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Many of us are feeling anxious about our finances right now. A recent survey found that 60 percent of Americans are worried about money because of COVID-19.

If you’re feeling uneasy about your financial position, first, take a deep breath: Even during challenging times, there are steps you can take to gain control of your finances and set yourself up for success down the road.

Wondering where to begin? Here are a few starting points for taking control of your finances.

1. Create or revisit your budget.

If you don’t have a budget, there has never been a better time to create one. If that feels daunting, use a worksheet like this one from the Federal Trade Commission as a guide. By simply writing out your expenses, you might be surprised by what you find—and you may be able to quickly identify easy ways to cut back and save money.

If you already have a budget, now is a good time to make sure it’s still an accurate reflection of your spending. If you’re working from home while self-isolating, you might notice that you’re saving money on commuting, childcare and other costs. If you’ve lost work, you might find that you need to cut back on discretionary spending on entertainment and takeout in order to cover the essentials each month.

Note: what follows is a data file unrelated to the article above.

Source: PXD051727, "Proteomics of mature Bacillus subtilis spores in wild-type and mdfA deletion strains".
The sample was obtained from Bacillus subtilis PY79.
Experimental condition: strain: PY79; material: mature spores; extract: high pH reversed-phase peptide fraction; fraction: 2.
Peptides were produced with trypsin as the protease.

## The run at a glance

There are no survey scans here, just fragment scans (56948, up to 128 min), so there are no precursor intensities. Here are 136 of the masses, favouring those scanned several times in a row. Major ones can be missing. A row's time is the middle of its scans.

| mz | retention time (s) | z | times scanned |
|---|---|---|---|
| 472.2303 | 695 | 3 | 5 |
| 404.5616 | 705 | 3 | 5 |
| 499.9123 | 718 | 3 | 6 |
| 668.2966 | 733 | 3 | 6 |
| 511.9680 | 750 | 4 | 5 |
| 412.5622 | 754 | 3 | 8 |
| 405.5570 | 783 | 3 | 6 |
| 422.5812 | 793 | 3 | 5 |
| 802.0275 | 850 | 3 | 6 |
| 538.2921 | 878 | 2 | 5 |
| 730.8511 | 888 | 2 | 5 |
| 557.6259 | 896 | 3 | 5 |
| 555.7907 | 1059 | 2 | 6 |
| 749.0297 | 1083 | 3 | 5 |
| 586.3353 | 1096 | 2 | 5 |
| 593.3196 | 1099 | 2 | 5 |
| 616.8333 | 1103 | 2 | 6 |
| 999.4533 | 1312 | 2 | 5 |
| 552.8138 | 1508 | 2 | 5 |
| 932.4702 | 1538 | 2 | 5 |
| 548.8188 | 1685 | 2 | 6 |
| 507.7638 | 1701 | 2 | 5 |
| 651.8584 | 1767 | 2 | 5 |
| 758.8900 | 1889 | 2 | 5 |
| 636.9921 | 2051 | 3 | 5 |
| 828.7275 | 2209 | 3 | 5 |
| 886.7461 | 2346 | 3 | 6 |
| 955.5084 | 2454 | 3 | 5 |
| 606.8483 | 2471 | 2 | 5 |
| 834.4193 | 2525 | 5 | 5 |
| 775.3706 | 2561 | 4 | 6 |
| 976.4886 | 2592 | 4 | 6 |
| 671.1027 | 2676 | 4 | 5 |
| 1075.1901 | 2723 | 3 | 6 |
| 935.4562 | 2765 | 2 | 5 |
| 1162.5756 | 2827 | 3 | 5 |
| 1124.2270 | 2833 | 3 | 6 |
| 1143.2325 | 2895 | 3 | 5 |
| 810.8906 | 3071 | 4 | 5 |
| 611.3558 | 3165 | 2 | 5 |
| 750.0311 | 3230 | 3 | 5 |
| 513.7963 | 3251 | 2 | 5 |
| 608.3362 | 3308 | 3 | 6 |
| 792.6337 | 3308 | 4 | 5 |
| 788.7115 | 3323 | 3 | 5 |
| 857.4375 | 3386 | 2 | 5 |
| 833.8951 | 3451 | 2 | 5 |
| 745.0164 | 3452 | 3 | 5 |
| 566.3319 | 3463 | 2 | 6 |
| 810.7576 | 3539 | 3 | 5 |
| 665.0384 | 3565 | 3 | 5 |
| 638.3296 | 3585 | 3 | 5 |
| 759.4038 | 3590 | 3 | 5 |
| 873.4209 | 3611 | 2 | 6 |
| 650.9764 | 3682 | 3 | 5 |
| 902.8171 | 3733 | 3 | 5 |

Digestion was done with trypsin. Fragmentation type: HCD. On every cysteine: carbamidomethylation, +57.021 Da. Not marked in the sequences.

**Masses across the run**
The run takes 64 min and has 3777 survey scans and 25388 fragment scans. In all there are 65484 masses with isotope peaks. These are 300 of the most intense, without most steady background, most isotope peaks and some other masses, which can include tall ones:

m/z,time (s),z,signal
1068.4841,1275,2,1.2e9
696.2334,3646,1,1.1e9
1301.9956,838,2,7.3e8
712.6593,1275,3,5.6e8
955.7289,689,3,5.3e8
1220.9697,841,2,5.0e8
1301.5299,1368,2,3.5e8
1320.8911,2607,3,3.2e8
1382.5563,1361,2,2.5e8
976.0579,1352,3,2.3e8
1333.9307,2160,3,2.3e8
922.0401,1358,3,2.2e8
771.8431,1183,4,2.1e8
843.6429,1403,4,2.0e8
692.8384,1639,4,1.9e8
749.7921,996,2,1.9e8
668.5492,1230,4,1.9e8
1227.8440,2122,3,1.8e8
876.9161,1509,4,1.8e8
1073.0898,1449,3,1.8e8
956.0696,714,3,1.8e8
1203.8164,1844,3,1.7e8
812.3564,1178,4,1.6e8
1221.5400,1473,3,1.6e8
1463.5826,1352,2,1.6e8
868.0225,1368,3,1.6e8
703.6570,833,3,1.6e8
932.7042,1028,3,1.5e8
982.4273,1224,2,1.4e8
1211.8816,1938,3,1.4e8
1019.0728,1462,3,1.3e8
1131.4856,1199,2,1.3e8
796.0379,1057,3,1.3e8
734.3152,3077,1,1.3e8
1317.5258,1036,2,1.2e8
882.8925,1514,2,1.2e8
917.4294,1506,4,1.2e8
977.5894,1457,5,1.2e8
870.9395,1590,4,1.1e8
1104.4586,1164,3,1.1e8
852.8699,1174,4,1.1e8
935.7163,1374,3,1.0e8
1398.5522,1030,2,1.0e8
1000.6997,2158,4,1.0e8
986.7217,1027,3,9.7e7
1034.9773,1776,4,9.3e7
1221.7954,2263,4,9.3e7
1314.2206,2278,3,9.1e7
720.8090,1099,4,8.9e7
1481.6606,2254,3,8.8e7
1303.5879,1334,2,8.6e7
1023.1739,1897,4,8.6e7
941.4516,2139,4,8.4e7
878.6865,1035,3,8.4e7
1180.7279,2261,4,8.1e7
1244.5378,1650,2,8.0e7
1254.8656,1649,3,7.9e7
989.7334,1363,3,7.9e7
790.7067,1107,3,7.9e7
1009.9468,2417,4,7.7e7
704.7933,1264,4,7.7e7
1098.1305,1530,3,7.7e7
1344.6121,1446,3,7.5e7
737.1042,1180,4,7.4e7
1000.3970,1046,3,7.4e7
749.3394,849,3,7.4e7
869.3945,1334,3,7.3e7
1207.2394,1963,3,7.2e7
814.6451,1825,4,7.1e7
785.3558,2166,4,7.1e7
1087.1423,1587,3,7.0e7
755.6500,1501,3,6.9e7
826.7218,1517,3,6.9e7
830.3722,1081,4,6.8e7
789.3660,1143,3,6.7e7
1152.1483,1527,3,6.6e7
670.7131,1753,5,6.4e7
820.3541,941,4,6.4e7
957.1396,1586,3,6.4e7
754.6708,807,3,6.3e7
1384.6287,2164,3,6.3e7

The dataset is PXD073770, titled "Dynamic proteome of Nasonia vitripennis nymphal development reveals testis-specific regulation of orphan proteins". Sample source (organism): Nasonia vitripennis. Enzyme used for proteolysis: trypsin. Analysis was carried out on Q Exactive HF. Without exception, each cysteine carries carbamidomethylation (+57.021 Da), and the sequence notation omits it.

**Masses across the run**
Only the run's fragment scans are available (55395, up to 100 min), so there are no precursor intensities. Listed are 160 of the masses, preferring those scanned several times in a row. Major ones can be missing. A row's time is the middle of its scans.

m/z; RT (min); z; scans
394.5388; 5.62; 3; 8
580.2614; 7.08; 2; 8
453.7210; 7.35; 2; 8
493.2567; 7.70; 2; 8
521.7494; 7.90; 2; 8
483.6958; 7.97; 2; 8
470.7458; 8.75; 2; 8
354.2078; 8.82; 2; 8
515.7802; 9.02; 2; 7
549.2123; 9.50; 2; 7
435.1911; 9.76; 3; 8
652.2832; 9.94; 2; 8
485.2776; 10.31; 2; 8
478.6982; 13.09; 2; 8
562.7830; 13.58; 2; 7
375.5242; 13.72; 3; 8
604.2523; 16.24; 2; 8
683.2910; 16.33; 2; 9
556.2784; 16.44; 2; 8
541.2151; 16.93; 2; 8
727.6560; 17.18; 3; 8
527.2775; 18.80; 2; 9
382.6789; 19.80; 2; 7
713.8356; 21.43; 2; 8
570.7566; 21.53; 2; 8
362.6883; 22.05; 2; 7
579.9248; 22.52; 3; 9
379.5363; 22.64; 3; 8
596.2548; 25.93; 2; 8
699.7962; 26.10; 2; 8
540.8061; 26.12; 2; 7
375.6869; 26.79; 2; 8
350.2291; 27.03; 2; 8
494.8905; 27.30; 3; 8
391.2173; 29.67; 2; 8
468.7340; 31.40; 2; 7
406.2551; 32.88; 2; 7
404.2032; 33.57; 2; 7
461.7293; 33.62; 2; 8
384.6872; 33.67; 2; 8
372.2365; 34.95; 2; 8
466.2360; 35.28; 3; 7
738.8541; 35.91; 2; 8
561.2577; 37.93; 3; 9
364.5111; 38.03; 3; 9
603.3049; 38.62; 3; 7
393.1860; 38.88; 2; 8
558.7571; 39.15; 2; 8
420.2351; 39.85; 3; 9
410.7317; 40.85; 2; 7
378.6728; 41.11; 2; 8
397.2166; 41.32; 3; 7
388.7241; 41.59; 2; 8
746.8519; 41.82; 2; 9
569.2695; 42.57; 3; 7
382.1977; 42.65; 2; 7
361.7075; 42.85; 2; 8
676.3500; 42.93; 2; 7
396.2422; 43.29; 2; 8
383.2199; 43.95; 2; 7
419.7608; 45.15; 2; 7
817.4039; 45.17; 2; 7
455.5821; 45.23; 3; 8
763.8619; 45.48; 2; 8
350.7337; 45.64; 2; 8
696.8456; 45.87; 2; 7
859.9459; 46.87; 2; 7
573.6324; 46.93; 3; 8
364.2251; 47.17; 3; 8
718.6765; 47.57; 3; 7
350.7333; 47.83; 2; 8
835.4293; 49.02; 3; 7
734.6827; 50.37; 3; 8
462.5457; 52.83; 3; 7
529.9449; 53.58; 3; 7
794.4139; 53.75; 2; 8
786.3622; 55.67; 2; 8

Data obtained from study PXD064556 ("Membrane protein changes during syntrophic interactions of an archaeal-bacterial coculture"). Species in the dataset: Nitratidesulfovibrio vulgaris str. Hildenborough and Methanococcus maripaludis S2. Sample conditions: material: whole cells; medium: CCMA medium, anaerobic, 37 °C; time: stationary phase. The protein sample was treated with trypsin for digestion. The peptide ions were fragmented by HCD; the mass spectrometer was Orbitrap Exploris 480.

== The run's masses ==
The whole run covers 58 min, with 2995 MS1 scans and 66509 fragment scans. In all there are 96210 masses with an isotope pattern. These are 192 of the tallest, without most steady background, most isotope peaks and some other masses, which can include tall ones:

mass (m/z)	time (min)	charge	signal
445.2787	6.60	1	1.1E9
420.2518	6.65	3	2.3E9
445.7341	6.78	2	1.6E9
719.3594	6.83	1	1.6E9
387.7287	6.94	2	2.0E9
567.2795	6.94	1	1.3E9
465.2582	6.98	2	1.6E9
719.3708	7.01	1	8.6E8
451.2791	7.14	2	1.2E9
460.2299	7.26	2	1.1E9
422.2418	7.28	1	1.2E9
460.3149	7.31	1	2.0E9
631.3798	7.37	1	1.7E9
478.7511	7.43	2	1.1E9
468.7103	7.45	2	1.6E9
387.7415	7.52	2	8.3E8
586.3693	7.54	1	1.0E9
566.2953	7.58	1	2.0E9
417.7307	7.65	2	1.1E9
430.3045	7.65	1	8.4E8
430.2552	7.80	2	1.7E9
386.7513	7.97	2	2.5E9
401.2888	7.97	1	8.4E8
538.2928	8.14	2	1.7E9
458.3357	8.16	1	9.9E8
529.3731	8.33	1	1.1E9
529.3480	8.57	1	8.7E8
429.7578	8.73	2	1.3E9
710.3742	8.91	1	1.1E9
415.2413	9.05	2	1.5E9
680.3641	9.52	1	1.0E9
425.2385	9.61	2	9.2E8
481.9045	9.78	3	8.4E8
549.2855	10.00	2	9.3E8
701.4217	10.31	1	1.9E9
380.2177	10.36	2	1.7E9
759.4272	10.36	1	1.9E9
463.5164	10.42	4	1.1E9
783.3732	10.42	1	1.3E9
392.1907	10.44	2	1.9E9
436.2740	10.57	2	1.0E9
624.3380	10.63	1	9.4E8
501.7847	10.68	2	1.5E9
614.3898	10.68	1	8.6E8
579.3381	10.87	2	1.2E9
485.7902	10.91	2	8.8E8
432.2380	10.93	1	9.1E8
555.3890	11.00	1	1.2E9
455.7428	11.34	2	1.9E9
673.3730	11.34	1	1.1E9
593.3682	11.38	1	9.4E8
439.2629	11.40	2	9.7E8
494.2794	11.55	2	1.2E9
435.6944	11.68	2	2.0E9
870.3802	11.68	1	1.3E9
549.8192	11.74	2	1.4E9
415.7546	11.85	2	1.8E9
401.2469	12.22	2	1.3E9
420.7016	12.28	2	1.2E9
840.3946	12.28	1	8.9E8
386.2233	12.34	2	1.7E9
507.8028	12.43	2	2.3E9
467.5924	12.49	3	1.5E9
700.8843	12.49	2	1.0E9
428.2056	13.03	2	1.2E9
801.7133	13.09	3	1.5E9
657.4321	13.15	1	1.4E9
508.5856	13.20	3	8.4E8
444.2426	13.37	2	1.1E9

2. Build an emergency fund.

If you don’t already have one, you might think it will take years to build up an emergency fund. But every emergency fund has to start somewhere, whether it’s with $5 or $500.

Start your emergency fund today, and don’t let perfectionism get in your way. Every dollar you’re able to set aside makes a difference; even a few hundred dollars in an emergency fund can go a long way if you ever need it. Check out this article for detailed advice on how to build an emergency fund in the middle of a crisis.

3. Take advantage of deferred payments and other services.

If you’re worried you won’t be able to pay your mortgage, auto loan, credit card bill or other expenses, check with your bank or loan provider to see if they’re offering assistance during the pandemic. Many banks and loan providers are letting borrowers defer payments until the economy stabilizes.

For additional tips on managing your business and your money throughout the coronavirus pandemic, visit our website for the latest updates and information.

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